Just bizarre! Even when I try to be creative, I discover that my ideas have been thought of before. Well, OK, they didn’t serve it julep style or spice their pineapple-gomme syrup. Still!

Quillback Rockfish

I am lucky to have a boss who fishes in the Pacific Ocean off Half Moon Bay.

If I’m lucky, I sometimes get to share in the catch.

So far I’ve had Dungeness Crab once and Lingcod a couple times.

Last week he brought in 3 small-ish Quillback Rockfish he’d caught over the weekend.

He described how his wife usually prepares whole fish, and not wanting to disappoint, I knew I had to do something with them.

Now, I can’t remember the last time I had to scale a fish. Maybe when I was 10?

When I was little my Dad and I used to go fishing fairly often. But, I almost never caught anything. I do remember having to clean a mess of bluegills or crappies at least once.

Anyway, I cut off their significant spines (they aren’t called Quillback Rockfish for nothing!) with a kitchen shears , got out the paring knife, and gamely started scraping off the scales. As the scales flew everywhere in our kitchen, I remembered why we used to do this in our basement sink.

Eventually got them as scale-less as I could manage, put them in a dish, covered them inside and out with minced ginger, scallions, and cilantro. Poured on some rice wine and sprinkled with kosher salt.

By this time the steamer pot on the stove was chugging away nicely at a low simmer, so I lowered the dish with the fish in, and covered it up.

At about the same time I minced some garlic, ginger, and scallions for seasoning the greens. Started a pan for that, briefly sauteed the seasoning herbs, and added the chard stems. As soon as they had begun to cook, I added chard leaves, soy sauce, rice wine, and a bit of chicken stock, and covered them to steam.

After 15 minutes I checked the fish, and the seemed done. Smelled wonderful!

Briefly heated some sesame oil, added scallions and garlic, and then poured over the plated fish.

Chard was about done, so I plated that up, along with some steamed rice.

Boy, what a tasty meal!

The fish was a bit bony, so you did have to be a bit careful while eating. Still, a delicious, and relatively fast to prepare, weeknight meal.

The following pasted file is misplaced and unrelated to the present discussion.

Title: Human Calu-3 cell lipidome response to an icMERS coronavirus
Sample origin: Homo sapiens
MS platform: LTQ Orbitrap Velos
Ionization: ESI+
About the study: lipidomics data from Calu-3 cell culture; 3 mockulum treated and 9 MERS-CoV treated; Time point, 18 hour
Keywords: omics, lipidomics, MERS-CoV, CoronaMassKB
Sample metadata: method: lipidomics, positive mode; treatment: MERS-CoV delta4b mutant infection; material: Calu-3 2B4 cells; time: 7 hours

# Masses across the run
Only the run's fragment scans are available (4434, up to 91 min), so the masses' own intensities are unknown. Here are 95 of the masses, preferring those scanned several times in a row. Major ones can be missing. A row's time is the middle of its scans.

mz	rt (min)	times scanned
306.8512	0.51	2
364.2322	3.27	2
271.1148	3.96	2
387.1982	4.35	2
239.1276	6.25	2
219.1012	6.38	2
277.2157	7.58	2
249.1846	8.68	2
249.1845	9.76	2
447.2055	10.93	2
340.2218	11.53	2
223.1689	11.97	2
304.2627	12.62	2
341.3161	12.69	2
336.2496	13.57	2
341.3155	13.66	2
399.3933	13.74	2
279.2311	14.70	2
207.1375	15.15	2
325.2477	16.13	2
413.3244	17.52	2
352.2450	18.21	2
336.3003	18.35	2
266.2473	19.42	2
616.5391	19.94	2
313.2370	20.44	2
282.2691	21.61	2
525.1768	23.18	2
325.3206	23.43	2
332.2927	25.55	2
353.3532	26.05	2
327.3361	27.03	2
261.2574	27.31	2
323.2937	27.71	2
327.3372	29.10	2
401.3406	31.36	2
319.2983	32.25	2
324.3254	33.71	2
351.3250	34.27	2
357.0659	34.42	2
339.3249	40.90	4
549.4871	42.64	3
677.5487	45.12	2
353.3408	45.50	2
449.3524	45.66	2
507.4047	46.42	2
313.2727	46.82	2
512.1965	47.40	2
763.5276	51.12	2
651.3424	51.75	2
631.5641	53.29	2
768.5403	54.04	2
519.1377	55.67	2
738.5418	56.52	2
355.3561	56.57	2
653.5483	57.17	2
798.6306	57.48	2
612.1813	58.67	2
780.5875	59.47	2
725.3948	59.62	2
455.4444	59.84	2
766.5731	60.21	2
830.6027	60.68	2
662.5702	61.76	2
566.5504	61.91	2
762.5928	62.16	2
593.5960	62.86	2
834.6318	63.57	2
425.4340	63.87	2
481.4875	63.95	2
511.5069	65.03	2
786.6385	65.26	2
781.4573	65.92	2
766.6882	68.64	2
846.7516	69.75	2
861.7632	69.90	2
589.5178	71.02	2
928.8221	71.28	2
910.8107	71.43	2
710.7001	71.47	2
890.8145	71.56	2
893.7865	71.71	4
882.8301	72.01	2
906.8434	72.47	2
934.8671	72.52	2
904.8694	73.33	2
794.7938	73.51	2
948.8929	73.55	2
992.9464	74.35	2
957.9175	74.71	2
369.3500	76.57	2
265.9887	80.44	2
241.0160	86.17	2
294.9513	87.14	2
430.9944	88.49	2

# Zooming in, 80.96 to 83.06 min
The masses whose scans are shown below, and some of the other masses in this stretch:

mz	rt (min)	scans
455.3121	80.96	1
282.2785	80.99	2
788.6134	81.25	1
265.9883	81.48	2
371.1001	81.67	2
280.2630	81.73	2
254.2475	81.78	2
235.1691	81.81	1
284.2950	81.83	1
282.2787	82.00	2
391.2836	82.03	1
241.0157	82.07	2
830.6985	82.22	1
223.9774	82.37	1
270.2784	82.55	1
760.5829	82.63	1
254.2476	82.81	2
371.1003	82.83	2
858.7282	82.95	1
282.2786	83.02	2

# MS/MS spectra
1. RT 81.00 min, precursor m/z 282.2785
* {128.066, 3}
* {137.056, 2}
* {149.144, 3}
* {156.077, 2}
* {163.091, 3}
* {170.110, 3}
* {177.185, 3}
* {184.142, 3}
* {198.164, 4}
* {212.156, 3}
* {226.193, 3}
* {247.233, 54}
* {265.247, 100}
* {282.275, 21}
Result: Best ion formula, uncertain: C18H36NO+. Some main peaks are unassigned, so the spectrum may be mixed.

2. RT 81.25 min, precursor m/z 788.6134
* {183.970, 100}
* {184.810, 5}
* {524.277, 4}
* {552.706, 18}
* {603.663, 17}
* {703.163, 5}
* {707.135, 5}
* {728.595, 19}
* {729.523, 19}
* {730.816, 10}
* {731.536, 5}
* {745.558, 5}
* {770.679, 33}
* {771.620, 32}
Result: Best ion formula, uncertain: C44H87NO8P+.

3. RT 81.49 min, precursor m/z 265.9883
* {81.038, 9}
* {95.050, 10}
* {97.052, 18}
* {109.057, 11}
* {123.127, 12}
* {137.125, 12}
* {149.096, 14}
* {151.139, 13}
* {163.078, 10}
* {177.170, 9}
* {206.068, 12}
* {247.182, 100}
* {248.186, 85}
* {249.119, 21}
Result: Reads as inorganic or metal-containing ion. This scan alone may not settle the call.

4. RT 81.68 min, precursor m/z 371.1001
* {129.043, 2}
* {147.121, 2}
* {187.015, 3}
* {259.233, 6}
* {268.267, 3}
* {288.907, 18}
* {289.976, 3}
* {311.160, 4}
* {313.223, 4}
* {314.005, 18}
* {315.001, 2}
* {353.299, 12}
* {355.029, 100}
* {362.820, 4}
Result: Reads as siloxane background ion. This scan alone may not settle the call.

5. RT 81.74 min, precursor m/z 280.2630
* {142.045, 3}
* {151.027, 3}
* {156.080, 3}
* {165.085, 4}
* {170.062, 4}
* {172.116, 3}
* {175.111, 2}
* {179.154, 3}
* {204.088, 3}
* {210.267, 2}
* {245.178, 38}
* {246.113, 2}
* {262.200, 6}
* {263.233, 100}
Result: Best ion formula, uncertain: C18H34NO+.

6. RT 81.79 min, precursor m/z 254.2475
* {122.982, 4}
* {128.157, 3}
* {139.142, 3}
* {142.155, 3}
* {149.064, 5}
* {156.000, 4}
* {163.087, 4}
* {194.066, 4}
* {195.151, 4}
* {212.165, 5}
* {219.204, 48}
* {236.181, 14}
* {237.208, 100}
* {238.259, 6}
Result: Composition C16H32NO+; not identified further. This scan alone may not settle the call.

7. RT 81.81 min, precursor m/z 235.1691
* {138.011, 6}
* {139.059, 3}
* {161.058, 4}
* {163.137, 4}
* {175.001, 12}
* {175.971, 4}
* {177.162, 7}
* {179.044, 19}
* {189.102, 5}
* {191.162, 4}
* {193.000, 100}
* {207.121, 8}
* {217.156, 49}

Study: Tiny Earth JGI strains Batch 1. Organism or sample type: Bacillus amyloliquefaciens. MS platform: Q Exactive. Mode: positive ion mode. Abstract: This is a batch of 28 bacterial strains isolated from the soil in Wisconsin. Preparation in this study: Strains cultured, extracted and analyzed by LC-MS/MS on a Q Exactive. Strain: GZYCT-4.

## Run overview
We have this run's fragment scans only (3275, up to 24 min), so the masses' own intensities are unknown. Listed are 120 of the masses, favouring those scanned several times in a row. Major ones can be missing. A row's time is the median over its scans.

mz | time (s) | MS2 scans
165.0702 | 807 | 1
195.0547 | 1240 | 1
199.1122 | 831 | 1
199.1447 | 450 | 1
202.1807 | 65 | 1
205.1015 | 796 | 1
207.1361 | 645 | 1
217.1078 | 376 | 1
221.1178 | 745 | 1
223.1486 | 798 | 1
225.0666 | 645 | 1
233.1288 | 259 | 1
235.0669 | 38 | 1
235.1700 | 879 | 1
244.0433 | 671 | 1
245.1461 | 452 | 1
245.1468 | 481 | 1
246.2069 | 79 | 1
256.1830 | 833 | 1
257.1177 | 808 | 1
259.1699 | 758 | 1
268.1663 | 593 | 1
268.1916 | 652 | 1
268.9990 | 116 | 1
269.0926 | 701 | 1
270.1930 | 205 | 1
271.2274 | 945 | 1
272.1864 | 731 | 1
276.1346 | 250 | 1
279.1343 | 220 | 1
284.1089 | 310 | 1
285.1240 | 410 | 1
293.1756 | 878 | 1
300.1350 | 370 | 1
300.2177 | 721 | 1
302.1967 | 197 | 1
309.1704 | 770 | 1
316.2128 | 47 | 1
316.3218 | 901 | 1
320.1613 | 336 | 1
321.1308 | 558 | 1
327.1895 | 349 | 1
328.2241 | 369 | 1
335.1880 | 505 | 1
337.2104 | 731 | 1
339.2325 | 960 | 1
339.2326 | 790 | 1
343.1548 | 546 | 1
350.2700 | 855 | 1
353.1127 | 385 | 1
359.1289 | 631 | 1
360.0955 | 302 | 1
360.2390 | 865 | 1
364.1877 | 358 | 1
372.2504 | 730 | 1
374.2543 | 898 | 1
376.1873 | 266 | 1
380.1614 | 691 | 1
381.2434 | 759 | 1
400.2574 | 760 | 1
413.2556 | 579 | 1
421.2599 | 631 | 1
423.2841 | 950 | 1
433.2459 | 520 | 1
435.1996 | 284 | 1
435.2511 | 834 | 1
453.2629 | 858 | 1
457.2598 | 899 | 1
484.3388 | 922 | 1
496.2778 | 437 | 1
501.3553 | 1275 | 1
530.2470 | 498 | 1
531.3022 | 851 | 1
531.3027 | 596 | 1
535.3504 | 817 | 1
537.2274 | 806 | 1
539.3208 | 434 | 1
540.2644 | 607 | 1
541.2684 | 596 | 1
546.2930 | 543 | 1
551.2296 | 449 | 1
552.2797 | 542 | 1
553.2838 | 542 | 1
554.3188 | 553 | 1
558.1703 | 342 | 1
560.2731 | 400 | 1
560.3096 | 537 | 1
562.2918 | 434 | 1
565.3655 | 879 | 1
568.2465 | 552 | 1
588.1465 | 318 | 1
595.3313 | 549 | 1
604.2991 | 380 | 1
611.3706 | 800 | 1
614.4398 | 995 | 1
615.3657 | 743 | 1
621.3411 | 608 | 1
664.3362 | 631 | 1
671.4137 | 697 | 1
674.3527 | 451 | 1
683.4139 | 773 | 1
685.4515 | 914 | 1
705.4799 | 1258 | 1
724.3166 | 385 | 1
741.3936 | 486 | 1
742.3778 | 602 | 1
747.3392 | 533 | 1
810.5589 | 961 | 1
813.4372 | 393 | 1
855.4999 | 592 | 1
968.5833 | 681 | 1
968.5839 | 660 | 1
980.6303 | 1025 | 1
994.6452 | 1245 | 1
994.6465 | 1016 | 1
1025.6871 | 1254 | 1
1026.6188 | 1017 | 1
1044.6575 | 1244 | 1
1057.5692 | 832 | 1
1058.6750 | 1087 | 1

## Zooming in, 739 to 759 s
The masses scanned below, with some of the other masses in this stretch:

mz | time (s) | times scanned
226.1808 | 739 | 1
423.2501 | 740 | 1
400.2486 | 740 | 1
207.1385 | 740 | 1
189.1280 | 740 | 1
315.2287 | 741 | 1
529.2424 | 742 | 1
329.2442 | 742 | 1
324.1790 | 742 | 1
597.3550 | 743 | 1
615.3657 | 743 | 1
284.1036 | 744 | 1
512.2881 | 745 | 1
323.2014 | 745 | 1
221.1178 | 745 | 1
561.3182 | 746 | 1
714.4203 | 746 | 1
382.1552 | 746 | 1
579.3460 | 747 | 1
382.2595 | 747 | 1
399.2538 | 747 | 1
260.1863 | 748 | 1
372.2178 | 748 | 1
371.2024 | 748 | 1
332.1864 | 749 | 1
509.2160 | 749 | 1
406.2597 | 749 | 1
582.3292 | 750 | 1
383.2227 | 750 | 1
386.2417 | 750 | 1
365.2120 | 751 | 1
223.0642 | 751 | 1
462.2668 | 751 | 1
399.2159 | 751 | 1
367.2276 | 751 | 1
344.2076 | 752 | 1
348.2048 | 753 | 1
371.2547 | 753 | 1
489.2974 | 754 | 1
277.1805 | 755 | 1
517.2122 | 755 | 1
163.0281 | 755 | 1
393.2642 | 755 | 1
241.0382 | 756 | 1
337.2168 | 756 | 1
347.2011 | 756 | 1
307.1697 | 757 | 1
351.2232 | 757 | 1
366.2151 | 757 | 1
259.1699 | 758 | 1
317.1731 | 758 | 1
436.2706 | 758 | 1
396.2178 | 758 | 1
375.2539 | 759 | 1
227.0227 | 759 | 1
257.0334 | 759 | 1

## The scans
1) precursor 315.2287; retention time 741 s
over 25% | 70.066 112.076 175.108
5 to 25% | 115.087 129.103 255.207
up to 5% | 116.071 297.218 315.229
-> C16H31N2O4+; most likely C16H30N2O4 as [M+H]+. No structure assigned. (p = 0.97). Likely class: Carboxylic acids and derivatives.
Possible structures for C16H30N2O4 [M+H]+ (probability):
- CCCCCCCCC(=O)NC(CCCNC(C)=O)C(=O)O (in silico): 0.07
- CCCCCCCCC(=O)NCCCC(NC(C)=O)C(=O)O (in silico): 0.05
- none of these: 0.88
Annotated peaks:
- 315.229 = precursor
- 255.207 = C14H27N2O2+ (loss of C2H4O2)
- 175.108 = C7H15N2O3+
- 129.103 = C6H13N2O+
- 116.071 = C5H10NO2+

When I came in the next day and proudly told my boss how I had prepared them, he beamed and said, “You made a real Chinese dinner!”

Charleston Cocktail

When I was growing up, my Mother would tell me stories of her parents when they were younger.

She thought my grandfather was the best dressed and most handsome man she knew. Apparently he was quite the snappy dresser, as she always remembered his spotless spats.

My grandmother, I’m told, was a bit of a flapper.

They apparently did well enough and had a lot of fun until the depression caught up with them.

By that time, they had three kids and no real prospects.

For them, the only help they got, came from a very conservative church.

No dancing, no cards, no drinking.

They took this very seriously and chose to live their life in accordance with that church.

By the time us grandkids hit the scene, that was how we all grew up.

Some of us have drifted away, and some of us have stayed with the flock.

This Savoy Cocktail Book cocktail, I assume named after dance of the same name, reminds me a bit of the colorful, carefree stories of my grandparents’ early days of marriage.

Charleston Cocktail

1/6 Dry Gin (1/2 oz Boodles Gin)
1/6 Kirsch (1/2 oz Trimbach Kirsch)
1/6 Maraschino (1/2 oz Luxardo Maraschino)
1/6 Curacao (1/2 oz Senior Curacao of Curacao)
1/6 Italian Vermouth (1/2 oz Cinzano Vermouth)
1/6 French Vermouth (1/2 oz Noilly Prat Dry Vermouth)

Shake (stir, please – erik) well and strain into cocktail glass. Squeeze lemon peel on top.

Regarding the video, I seldom count time or mixing strokes when I am stirring a cocktail, I just look for the consistency of the drink. I was a bit shocked, upon viewing the video, that I stirred for nearly a full minute. Cocktail was very cold and didn’t seem over-diluted to me; but, then, as I am using a mixing glass chilled in the freezer and cracked ice at approximately 5 below zero. I probably need to stir for a full minute to get any water into the cocktail at all! Also, forgot to turn off the music, so you have the pleasure of listening to a portion of Louis Sclavis’ 2005 recording, “L’imparfait des langues”.

This post is one in a series documenting my ongoing effort to make all of the cocktails in the Savoy Cocktail Book, starting at the first, Abbey, and ending at the last, Zed.